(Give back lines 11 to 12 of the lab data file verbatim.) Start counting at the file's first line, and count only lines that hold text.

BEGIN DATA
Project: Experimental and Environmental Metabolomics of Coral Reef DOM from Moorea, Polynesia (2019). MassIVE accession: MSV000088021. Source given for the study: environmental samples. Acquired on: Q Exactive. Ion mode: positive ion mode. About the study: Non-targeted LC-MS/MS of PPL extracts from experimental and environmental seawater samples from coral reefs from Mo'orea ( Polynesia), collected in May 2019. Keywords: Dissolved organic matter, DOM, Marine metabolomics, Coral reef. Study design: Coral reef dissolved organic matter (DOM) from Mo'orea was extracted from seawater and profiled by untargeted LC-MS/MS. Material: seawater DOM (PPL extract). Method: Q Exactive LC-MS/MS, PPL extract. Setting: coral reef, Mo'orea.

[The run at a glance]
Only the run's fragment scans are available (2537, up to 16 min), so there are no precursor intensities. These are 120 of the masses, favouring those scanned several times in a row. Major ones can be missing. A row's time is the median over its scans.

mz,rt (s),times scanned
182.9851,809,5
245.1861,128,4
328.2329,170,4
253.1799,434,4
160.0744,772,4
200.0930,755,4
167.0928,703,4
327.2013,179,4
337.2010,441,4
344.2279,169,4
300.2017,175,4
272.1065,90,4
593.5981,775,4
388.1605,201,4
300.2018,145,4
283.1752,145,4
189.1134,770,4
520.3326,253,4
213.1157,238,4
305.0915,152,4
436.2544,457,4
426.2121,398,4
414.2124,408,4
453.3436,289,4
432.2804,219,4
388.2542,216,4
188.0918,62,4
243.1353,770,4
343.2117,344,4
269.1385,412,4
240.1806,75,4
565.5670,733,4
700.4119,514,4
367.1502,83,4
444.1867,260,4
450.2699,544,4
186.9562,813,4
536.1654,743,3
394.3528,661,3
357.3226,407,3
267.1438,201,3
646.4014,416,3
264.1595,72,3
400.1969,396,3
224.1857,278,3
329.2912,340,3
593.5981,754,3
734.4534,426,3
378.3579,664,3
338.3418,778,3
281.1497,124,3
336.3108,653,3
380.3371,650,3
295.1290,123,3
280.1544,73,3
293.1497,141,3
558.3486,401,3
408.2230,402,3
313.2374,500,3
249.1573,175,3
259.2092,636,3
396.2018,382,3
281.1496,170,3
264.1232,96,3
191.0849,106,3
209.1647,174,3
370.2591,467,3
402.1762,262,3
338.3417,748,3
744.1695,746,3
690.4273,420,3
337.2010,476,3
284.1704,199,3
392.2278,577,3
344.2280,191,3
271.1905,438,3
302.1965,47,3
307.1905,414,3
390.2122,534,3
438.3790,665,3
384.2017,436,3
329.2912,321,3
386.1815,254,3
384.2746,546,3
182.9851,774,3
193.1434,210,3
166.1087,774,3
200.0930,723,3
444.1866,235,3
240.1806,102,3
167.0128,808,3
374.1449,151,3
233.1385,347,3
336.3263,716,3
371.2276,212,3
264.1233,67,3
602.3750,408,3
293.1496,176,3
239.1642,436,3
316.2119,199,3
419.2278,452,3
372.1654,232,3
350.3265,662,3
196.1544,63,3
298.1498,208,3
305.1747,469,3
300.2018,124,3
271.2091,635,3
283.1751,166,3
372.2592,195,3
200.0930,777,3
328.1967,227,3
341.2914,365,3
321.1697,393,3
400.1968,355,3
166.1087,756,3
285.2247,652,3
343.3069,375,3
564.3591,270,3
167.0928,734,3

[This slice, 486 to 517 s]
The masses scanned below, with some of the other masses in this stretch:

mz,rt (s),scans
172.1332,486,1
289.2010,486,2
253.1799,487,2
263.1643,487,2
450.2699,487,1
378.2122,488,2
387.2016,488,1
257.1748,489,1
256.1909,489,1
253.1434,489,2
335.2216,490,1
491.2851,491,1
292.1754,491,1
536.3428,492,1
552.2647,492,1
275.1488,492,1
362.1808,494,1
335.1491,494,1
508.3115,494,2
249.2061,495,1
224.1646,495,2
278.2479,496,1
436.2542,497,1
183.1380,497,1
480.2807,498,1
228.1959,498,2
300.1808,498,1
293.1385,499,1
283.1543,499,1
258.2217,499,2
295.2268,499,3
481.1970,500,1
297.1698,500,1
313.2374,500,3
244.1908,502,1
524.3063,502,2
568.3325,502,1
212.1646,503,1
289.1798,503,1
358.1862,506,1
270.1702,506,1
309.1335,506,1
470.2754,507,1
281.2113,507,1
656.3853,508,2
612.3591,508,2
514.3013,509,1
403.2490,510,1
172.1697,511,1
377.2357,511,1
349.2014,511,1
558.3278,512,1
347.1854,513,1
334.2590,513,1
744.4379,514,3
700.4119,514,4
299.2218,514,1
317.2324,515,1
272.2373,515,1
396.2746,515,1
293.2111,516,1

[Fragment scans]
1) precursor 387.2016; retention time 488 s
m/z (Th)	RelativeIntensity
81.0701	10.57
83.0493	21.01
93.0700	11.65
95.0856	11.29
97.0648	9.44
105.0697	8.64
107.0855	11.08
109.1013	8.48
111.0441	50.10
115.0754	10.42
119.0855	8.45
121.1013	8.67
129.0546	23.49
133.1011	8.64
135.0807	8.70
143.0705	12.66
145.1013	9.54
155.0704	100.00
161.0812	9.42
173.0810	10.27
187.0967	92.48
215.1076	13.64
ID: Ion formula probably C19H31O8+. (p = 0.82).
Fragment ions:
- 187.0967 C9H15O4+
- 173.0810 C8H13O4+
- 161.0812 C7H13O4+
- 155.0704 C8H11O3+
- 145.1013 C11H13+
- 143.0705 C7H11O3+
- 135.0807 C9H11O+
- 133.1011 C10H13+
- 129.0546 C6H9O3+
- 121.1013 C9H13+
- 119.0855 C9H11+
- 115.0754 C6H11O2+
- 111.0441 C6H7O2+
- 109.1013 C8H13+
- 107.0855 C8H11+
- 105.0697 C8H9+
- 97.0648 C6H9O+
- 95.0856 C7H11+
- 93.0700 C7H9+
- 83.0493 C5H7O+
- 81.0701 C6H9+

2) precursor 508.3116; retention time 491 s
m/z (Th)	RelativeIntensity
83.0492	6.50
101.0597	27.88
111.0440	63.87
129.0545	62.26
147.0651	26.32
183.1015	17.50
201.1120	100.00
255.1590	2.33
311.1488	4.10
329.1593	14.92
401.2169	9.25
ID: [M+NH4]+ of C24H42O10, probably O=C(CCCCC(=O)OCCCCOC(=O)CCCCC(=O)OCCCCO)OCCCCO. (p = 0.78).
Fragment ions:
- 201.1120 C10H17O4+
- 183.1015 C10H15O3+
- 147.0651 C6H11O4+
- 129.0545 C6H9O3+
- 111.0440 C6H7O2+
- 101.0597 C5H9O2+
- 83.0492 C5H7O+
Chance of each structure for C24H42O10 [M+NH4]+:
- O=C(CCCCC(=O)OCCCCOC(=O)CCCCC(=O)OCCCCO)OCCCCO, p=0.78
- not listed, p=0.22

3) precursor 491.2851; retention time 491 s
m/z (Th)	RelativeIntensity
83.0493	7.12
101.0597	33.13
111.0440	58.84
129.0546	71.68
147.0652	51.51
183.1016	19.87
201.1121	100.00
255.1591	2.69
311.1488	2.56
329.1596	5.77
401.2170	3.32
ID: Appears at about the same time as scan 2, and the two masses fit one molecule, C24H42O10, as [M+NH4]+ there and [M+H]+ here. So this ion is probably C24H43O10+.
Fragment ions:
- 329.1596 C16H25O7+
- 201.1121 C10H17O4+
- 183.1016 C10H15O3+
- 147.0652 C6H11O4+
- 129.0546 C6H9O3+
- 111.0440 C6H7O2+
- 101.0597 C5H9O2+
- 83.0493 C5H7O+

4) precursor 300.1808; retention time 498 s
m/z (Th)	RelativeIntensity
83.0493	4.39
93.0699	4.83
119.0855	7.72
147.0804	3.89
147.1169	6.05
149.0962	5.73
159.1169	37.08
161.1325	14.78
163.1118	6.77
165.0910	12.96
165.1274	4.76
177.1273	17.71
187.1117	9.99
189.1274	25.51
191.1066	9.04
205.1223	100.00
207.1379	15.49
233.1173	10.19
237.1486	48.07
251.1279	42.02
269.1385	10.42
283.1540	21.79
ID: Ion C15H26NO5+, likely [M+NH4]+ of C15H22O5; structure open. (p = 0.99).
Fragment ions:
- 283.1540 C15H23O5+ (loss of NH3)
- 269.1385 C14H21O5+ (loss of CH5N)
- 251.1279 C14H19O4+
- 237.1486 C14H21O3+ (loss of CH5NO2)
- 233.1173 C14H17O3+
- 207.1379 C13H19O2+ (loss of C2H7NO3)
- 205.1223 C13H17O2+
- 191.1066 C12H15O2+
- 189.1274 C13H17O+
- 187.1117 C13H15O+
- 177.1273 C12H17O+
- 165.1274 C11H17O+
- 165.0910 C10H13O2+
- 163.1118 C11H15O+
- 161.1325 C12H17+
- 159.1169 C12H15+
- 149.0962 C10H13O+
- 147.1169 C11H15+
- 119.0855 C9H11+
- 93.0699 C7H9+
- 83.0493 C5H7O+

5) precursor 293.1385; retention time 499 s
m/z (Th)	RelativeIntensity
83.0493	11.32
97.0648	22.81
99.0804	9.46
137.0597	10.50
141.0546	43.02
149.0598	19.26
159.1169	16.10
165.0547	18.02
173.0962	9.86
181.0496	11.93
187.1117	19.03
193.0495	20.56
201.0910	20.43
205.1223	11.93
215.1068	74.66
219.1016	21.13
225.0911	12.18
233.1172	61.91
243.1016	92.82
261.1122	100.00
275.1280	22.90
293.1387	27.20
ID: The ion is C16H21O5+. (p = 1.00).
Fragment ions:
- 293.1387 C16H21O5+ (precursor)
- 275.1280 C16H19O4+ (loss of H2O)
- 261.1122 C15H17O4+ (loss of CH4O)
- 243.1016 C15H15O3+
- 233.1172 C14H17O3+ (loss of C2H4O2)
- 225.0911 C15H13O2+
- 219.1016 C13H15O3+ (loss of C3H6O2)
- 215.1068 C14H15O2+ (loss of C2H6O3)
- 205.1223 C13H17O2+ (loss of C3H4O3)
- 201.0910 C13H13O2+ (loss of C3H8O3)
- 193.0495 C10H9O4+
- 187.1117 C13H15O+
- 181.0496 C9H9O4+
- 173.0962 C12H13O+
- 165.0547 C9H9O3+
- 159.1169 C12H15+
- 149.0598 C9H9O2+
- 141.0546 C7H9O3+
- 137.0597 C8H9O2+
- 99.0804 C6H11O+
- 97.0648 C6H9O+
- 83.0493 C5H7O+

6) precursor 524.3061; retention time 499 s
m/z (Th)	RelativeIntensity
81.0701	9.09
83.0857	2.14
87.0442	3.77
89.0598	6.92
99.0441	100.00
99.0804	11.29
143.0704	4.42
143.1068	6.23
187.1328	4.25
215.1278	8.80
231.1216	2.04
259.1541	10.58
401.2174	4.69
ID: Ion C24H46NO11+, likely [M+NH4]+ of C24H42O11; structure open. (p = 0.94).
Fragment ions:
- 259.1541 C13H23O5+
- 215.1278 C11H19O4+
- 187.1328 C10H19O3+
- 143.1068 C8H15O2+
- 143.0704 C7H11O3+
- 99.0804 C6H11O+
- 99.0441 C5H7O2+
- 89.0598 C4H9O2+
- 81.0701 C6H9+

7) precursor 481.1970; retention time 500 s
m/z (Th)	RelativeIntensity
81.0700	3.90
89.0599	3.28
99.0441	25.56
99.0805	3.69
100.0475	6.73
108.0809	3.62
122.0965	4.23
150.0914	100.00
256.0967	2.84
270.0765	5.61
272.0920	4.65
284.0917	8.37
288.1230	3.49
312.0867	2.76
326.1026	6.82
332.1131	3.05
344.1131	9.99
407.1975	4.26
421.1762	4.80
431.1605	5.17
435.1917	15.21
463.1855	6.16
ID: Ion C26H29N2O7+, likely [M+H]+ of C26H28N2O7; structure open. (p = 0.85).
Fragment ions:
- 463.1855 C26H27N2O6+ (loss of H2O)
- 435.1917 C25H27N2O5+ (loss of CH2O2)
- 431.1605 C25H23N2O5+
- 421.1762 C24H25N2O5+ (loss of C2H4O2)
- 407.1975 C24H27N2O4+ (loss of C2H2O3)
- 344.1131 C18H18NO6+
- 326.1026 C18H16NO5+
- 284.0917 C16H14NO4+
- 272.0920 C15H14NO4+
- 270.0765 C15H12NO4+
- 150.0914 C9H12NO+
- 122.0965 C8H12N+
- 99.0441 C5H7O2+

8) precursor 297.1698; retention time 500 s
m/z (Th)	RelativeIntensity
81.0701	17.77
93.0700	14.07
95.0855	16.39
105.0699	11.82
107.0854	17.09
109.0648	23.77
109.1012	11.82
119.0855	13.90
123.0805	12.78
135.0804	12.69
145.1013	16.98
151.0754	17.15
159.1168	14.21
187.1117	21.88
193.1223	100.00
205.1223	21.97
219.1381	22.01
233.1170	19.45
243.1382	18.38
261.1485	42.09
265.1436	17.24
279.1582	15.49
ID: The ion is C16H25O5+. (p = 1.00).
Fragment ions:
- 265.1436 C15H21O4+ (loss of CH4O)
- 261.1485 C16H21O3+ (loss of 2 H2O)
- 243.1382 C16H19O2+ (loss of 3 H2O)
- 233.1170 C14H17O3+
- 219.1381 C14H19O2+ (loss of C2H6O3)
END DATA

167.0928,703,4
327.2013,179,4